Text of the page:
Bouke Groenescheij

My personal adventures in the quest for virtual perfectness.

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Put freesco onto virtual ext2 hdd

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Triggered by @esloof his post on Freesco 0.4.3, I wanted to create such router into a VM, but for version 0.4.4. I also wanted to move it to a virtual disk so I could make an OVF and do multiple deploys. While trying to get this to work after a few hours, I finally found a really fast and reliable method to do it myself in like 10 minutes (and so can you after reading this manual).

What do you need?

- freesco, get it from here (download the ZIP)
- ext2-0.4.4-lewis.pkg get it from here


- unpack the .ZIP
- inside the extracted folder, you should find: freesco-0.4.4.iso
- Create a new VM with the following specs:

  •  - Typical
  •  - Any name you like e.g: "Freesco"
  •  - Any host in your cluster
  •  - Any destination storage (with enough space, but you don't need much)
  •  - Linux, Version: "Other Linux (32-bit)"
  •  - Put it on a network you can reach, Adapter: "Flexible"
  •  - Accept the disk, you can make is smaller - but we remove this one anyway
  •  - Enable "Edit the virtual machine settings before completion" and then "Continue"
  •  - Right-click VM and "Edit Settings..."
  •  - Remove "Hard disk 1" and "Floppy drive 1"
  •  - Add a "Hard Disk", create a new one, pick a size (like 280MB), your Provisioning format (like Thin Provision) and keep the location default, stored with the VM.
  •  - IMPORTANT: Put the Virtual Device Node to "IDE (0:0)", Next, Finish...

You should have a config like this:


You can lower the memory somewhat (at least 32MB is required). And click "Finish".

Start the VM, use the CD/DVD Drive icon, and connect the iso you extracted earlier (Connect to ISO image on local disk...). Press Ctrl-Alt-Del to reset and boot from the ISO.

Boot menu should come, press "Enter" and allow it to boot.

After a few seconds you should get a booted FREESCO.

By default it picks up a DHCP address, and FTP is open - so now start your favorite FTP Client, or start FTP and use the following commands:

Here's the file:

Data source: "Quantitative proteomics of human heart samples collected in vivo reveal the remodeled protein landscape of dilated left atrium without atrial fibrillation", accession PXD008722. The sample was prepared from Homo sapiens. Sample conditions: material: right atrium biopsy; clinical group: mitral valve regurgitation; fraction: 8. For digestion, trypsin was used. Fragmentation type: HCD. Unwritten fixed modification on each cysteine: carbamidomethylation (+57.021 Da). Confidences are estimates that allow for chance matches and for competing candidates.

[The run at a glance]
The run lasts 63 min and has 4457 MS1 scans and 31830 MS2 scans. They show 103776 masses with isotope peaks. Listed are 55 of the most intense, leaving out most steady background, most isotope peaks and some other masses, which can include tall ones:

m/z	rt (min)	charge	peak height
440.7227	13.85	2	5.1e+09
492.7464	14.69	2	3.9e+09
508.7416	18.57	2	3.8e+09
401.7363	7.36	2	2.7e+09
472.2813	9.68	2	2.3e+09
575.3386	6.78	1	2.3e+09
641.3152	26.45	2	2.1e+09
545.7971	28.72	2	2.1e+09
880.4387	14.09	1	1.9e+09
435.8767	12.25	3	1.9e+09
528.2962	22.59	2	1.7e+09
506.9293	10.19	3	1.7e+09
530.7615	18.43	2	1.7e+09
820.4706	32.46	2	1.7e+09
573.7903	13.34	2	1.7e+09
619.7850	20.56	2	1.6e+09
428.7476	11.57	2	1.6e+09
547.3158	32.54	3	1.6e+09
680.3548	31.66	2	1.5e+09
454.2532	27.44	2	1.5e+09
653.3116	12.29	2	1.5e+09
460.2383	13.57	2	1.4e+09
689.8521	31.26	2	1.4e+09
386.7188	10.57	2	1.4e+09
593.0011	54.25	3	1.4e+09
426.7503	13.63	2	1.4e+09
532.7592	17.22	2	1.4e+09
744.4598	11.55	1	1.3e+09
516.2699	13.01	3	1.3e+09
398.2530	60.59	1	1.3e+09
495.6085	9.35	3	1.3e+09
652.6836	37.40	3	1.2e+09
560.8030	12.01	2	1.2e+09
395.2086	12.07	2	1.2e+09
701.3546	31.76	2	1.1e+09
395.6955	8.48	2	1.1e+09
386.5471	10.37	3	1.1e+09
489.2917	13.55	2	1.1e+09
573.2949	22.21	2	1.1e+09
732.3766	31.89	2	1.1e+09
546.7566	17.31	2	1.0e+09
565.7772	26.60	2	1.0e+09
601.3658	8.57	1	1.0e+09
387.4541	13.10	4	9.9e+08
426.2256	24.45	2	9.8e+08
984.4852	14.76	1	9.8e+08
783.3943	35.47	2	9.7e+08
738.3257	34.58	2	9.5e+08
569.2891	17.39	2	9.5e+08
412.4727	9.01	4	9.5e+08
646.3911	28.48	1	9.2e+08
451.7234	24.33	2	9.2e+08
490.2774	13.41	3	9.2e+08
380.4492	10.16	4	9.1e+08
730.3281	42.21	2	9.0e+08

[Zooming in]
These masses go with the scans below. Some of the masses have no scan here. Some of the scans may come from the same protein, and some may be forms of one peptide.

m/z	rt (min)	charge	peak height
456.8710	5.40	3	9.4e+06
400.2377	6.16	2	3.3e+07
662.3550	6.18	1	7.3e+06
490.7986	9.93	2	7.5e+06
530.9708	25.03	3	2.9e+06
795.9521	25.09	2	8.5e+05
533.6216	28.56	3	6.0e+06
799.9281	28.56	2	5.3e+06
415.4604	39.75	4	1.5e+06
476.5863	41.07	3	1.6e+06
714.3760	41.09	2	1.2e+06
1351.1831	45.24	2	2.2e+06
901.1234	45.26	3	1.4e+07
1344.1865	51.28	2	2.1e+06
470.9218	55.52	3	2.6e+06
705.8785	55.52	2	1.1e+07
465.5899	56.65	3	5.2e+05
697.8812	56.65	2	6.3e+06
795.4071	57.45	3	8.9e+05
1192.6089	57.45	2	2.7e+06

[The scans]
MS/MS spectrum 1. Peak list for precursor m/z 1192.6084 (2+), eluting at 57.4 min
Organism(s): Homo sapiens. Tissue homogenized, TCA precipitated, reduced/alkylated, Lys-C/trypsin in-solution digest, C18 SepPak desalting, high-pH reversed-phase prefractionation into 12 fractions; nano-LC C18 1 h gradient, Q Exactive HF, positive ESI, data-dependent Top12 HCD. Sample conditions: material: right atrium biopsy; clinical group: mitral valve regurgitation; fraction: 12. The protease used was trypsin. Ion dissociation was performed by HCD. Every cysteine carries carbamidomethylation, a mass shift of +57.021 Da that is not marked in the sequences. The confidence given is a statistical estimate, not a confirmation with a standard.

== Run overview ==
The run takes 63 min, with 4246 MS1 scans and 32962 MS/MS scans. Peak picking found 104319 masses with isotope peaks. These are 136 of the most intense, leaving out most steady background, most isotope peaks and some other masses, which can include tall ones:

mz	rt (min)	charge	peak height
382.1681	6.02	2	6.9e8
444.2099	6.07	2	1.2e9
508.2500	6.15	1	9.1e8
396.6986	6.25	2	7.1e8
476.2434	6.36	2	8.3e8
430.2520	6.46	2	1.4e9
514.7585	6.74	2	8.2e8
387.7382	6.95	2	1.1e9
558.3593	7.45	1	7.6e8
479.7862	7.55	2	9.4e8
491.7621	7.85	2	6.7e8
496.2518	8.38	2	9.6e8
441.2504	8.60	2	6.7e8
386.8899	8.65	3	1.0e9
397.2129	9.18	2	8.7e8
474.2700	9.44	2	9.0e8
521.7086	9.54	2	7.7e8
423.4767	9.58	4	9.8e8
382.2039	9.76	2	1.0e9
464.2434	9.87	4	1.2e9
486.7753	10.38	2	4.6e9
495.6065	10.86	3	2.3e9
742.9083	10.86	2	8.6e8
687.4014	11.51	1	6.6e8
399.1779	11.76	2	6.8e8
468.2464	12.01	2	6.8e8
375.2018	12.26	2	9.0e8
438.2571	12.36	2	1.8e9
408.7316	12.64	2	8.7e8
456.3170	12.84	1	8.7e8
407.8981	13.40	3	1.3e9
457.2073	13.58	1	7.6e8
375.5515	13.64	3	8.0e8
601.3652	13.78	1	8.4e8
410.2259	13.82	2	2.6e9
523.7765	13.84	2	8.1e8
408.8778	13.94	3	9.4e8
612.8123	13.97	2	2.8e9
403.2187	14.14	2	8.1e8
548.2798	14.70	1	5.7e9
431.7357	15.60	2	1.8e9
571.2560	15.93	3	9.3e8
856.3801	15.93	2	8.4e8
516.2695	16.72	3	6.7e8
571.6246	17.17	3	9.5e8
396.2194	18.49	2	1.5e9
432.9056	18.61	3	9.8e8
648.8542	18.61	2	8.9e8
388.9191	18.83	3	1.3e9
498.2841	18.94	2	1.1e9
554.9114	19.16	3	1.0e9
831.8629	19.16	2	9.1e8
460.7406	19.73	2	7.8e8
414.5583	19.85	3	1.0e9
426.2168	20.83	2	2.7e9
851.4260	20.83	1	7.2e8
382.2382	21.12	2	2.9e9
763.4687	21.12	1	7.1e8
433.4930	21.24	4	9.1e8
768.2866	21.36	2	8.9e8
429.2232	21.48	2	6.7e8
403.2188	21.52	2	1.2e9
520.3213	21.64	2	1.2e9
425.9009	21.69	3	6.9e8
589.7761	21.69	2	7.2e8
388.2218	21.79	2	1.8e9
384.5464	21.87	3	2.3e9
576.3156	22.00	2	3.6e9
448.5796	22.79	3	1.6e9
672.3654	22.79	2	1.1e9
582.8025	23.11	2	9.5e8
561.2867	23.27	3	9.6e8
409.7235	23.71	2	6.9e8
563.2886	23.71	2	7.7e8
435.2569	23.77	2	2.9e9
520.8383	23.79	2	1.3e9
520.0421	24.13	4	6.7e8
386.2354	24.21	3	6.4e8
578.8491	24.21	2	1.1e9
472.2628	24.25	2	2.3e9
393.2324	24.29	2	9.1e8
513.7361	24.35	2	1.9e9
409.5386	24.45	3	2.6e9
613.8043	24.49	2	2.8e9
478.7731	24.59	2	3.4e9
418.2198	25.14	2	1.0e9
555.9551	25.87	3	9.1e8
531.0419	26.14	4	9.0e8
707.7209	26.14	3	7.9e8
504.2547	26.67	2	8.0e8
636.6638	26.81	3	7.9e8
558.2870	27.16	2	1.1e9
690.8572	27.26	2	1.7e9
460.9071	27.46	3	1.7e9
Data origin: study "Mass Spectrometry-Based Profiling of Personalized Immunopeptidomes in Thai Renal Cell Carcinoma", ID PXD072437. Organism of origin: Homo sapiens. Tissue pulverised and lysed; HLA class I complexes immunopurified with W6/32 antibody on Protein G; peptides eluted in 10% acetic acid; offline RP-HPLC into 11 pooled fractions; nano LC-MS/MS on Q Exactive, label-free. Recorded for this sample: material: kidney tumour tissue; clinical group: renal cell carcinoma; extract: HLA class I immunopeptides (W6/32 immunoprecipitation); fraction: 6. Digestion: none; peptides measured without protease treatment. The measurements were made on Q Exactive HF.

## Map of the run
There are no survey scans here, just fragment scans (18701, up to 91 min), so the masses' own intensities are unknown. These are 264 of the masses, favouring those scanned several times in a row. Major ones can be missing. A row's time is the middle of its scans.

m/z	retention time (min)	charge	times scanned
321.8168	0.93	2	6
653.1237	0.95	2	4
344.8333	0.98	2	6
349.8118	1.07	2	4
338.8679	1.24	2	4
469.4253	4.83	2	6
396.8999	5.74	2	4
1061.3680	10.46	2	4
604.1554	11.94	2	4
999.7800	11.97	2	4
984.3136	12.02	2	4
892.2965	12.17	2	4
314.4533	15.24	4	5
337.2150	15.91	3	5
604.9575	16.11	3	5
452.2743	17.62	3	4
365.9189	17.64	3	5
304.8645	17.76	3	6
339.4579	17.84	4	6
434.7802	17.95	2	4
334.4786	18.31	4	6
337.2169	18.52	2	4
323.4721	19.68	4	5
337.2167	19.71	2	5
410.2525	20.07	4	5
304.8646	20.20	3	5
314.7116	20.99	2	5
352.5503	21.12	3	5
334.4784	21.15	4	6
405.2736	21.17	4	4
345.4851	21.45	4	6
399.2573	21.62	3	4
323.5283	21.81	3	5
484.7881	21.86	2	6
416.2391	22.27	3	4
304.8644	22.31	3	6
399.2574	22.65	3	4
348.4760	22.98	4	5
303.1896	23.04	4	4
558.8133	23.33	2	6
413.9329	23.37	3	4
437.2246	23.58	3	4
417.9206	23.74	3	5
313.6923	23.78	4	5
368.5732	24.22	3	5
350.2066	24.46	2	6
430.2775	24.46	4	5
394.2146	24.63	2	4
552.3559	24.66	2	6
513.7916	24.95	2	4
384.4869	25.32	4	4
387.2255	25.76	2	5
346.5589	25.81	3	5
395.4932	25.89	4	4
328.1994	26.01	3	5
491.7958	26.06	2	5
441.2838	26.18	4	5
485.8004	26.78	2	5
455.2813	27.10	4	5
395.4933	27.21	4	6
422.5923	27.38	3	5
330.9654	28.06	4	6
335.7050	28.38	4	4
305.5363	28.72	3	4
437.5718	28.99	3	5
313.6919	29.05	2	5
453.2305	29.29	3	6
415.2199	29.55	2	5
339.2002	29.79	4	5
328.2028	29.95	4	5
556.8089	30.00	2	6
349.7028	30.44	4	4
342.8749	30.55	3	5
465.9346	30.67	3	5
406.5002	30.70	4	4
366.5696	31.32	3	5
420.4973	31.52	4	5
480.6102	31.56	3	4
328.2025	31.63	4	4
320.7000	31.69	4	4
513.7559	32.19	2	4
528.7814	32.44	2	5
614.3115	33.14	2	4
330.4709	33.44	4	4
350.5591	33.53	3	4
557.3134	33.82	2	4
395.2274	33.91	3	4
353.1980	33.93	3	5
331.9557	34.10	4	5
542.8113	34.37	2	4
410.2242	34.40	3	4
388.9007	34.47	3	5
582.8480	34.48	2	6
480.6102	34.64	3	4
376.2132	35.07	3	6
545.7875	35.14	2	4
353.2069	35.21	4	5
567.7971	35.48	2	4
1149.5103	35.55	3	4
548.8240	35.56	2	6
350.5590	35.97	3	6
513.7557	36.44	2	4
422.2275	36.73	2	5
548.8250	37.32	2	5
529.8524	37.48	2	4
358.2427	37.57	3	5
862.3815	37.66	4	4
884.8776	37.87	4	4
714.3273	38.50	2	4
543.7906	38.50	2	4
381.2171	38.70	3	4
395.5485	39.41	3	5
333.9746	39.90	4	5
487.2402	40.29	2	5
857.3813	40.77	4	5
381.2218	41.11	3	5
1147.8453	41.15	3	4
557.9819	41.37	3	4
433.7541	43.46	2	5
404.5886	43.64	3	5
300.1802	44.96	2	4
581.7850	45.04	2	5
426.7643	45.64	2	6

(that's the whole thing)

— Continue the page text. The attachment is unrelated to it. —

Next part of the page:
• > open ip-address of your FREESCO router
  • - User: root, Password: root
  • > lcd location where you saved the lewis pkg file
  • > bi
  • > cd /mnt/ram1
  • > put ext2-0.4.4-lewis.pkg
  • > bye


Go to the console of your VM and login with root, password root

Run the command: pkg -r /mnt/ram1/ext2-0.4.4-lewis.pkg


Run the command: rc_ext2 setup

rc ext2 setup command

Press to accept the default [n] for software raid

Press to run cfdisk and start with a zero table, create 2 partitions where 1st partition is boot enabled, 2nd partition is type 82 (swap) - not larger then 127MB

You will get a message cfdisk is not able to write, but that's fine - it's trying to do something on the CD which is read-only.

Format disk 1 /dev/hda1

Format swap /dev/hda2

Choose [y] to Copy FREESCO to your esx2 partition now.

Choose [c] to do Clean install, [n] for 3rd party driver.

Unless you know what your are doing, no to edit lilo.conf, but [y] to run it.

Now you're done!


Shutdown the VM (AND TO NOT ALLOW THE FREESCO TO START). Add some tweaking in the BIOS, like removing the CD-ROM, disable Serial/Parallel and floppy devices. Put the IDE controller only on Primary. It is also nice to add the 'keyboard.typematicMinDelay=2000000' to the VMX file.

If you want to save yourself the trouble, you can also download the file here.

If you've got any question, just leave a comment or send me a mail.


Last modified on


  • Dave Thursday, 21 November 2013

    Great Post Bouke. Admittedly, the CFDISK process during the workflow seems a bit bug-ridden, as it throws an error (as you stated). Unfortunately, it looks like to the casual user that the entire procecss failed (CFDisk showing Zero partitions), when in fact they are there!

    One last thing, per this posting on the VMware communities website https://communities.vmware.com/message/2179166, you need to manually modify your VM's VMX file and change to ethernet1.virtualDev = "vlance", or else when you boot Freesco, it will balk and say it could not detect your NICS..

  • zimmermann Monday, 24 November 2014


  • Sandro Saturday, 02 January 2016

    Great guide! Thank you very much! :)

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Guest Thursday, 21 September 2017